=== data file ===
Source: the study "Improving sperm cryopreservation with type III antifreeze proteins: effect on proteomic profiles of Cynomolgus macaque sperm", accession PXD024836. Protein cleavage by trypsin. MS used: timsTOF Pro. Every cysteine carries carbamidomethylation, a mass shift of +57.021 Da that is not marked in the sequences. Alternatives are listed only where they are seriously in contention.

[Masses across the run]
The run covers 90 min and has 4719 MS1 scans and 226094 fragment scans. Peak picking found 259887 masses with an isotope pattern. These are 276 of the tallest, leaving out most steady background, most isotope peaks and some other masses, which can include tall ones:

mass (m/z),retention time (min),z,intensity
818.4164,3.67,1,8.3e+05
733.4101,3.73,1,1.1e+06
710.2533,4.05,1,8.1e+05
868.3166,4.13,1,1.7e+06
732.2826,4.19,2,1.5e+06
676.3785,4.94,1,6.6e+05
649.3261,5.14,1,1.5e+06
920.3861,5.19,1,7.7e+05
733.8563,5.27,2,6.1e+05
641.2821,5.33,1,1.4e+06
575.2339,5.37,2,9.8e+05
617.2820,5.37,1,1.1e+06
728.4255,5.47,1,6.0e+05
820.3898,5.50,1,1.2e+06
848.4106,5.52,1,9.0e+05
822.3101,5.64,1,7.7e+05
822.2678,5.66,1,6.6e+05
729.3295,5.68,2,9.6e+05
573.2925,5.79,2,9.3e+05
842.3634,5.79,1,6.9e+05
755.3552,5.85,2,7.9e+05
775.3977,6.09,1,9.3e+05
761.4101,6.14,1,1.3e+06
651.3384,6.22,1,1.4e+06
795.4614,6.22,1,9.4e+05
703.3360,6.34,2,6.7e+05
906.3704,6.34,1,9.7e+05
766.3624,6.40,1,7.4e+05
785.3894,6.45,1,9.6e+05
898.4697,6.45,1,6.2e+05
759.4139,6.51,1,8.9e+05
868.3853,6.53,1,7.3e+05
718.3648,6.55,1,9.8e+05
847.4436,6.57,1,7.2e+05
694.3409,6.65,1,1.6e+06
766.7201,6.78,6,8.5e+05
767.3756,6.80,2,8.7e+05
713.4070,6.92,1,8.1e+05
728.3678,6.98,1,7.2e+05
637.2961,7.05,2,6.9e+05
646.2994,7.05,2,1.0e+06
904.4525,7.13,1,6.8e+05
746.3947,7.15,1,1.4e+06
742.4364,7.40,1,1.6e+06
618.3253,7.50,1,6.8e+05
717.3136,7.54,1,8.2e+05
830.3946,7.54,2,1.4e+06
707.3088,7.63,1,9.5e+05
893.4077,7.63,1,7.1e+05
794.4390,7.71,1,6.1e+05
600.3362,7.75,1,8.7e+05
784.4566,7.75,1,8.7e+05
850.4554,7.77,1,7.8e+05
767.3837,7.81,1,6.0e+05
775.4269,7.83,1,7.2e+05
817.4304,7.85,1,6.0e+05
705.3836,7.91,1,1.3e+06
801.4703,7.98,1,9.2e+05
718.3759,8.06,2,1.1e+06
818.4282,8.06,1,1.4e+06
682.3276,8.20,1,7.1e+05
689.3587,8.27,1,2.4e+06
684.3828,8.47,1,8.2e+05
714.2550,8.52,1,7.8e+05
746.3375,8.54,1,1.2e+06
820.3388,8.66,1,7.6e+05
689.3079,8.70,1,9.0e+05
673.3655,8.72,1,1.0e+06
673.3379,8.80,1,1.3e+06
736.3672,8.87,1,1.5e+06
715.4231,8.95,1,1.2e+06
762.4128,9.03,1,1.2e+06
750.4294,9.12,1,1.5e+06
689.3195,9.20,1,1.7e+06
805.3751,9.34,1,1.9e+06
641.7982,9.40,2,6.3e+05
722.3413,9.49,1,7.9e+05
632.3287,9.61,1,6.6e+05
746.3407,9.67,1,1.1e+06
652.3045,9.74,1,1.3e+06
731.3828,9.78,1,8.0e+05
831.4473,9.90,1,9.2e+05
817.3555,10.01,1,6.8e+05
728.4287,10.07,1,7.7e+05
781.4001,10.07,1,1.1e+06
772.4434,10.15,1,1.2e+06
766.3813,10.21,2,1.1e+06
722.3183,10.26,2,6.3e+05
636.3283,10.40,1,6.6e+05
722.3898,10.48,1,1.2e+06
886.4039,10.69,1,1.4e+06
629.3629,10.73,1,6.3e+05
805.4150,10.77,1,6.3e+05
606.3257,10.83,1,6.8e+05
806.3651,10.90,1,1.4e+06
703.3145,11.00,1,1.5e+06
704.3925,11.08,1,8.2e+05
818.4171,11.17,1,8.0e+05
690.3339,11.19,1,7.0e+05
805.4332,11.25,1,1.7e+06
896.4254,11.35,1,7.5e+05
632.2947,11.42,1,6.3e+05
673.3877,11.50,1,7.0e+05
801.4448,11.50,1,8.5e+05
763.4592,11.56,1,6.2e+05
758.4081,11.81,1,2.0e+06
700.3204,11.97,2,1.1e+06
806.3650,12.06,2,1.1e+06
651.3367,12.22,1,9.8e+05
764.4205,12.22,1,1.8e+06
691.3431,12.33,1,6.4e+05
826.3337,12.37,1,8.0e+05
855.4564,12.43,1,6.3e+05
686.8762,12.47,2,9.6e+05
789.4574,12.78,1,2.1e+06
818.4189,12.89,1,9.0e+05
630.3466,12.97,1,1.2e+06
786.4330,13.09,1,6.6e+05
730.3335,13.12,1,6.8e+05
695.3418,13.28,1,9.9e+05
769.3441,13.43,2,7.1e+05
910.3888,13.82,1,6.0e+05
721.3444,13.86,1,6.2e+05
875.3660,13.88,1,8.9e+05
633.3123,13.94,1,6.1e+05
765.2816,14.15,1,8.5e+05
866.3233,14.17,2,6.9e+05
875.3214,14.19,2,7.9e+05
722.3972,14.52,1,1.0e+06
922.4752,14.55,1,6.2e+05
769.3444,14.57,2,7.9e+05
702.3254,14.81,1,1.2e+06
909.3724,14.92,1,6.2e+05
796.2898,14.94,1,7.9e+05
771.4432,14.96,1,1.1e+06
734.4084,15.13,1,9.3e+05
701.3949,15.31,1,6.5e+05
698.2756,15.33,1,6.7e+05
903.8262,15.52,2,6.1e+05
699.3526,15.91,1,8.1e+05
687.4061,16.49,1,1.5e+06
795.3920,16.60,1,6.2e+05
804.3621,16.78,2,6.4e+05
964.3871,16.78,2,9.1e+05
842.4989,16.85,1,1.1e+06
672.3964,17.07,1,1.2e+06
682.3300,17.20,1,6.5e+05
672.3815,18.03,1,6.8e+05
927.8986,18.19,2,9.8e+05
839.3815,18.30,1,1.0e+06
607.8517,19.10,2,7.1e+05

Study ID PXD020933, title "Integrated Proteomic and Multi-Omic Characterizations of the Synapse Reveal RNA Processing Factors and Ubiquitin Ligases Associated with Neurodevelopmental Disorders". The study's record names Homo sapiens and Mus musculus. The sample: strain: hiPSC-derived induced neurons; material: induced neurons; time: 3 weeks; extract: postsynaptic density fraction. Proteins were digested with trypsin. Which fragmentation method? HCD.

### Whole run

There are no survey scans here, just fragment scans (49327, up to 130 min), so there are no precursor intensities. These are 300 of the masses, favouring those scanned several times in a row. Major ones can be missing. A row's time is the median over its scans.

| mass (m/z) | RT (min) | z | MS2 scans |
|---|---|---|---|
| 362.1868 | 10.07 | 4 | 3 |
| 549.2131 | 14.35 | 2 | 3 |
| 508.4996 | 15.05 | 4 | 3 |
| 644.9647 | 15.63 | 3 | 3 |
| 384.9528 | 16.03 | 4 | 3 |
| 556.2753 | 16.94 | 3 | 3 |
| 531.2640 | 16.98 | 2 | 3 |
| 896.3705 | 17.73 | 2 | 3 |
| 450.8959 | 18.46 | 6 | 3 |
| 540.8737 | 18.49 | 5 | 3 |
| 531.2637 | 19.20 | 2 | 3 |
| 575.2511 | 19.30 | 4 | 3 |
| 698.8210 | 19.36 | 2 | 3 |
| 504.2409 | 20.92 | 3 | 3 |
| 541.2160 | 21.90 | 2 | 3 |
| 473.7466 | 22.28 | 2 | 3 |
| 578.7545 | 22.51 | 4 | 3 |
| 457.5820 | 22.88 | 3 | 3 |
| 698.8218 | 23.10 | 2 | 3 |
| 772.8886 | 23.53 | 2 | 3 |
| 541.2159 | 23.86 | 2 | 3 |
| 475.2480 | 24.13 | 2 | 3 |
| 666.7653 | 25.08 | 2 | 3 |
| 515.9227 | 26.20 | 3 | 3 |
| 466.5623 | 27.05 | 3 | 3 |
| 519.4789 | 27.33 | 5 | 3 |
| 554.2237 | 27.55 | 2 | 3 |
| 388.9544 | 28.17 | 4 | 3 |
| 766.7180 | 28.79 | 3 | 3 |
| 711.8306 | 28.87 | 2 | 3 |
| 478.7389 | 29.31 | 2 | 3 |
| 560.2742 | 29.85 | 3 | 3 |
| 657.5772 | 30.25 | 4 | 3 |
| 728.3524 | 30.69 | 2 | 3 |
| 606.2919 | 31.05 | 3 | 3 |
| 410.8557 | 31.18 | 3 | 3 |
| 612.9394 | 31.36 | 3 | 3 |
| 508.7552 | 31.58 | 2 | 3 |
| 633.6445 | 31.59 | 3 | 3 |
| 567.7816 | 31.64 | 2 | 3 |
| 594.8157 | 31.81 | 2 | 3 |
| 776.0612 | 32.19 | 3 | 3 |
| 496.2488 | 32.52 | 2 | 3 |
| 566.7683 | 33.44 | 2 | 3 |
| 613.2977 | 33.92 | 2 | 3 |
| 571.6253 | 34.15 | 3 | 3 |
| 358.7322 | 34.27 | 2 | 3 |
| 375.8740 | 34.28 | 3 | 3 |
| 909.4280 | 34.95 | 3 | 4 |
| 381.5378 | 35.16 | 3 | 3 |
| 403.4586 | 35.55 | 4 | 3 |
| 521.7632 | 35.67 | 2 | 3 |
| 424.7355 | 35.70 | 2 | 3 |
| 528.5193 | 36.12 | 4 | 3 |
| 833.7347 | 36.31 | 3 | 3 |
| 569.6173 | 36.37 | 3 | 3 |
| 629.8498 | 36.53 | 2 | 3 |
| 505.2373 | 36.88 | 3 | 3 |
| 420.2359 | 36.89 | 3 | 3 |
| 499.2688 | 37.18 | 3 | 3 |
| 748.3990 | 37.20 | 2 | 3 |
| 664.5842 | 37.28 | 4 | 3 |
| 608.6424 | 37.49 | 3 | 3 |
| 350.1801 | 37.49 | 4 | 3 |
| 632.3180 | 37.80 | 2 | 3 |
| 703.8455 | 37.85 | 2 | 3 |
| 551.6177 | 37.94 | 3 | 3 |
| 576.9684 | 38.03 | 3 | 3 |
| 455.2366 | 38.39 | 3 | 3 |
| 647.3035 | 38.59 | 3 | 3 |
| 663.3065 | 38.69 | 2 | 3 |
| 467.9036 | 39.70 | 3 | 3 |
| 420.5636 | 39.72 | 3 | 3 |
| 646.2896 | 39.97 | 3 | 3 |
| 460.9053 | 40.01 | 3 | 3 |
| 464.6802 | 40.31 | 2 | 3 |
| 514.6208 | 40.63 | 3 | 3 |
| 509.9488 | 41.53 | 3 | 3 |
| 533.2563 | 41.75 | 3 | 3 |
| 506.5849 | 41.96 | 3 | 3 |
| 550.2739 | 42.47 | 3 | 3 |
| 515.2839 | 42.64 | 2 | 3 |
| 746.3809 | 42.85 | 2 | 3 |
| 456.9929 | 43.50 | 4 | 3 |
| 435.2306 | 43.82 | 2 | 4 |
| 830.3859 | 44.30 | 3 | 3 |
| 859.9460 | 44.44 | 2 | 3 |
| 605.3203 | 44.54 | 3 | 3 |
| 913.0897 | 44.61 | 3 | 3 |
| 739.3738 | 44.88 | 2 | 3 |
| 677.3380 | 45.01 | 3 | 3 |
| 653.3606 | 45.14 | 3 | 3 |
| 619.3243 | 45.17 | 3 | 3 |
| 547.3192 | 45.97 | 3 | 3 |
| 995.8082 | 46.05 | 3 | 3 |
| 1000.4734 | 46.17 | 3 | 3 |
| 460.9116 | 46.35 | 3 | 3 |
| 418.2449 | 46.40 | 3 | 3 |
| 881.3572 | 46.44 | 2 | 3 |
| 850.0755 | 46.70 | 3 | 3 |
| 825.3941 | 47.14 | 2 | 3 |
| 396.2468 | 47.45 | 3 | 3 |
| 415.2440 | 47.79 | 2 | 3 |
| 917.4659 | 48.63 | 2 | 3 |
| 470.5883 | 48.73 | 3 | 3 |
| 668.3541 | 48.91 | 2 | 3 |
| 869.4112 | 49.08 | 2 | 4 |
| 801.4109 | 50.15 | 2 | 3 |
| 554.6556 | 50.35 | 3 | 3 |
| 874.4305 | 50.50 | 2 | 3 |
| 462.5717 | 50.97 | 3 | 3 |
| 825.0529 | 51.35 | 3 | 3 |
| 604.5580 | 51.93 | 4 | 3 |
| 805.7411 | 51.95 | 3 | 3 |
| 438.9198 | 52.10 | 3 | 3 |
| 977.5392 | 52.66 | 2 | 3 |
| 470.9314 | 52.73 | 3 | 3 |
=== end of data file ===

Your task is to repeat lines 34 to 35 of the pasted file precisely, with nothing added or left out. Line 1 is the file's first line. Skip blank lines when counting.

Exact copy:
898.4697,6.45,1,6.2e+05
759.4139,6.51,1,8.9e+05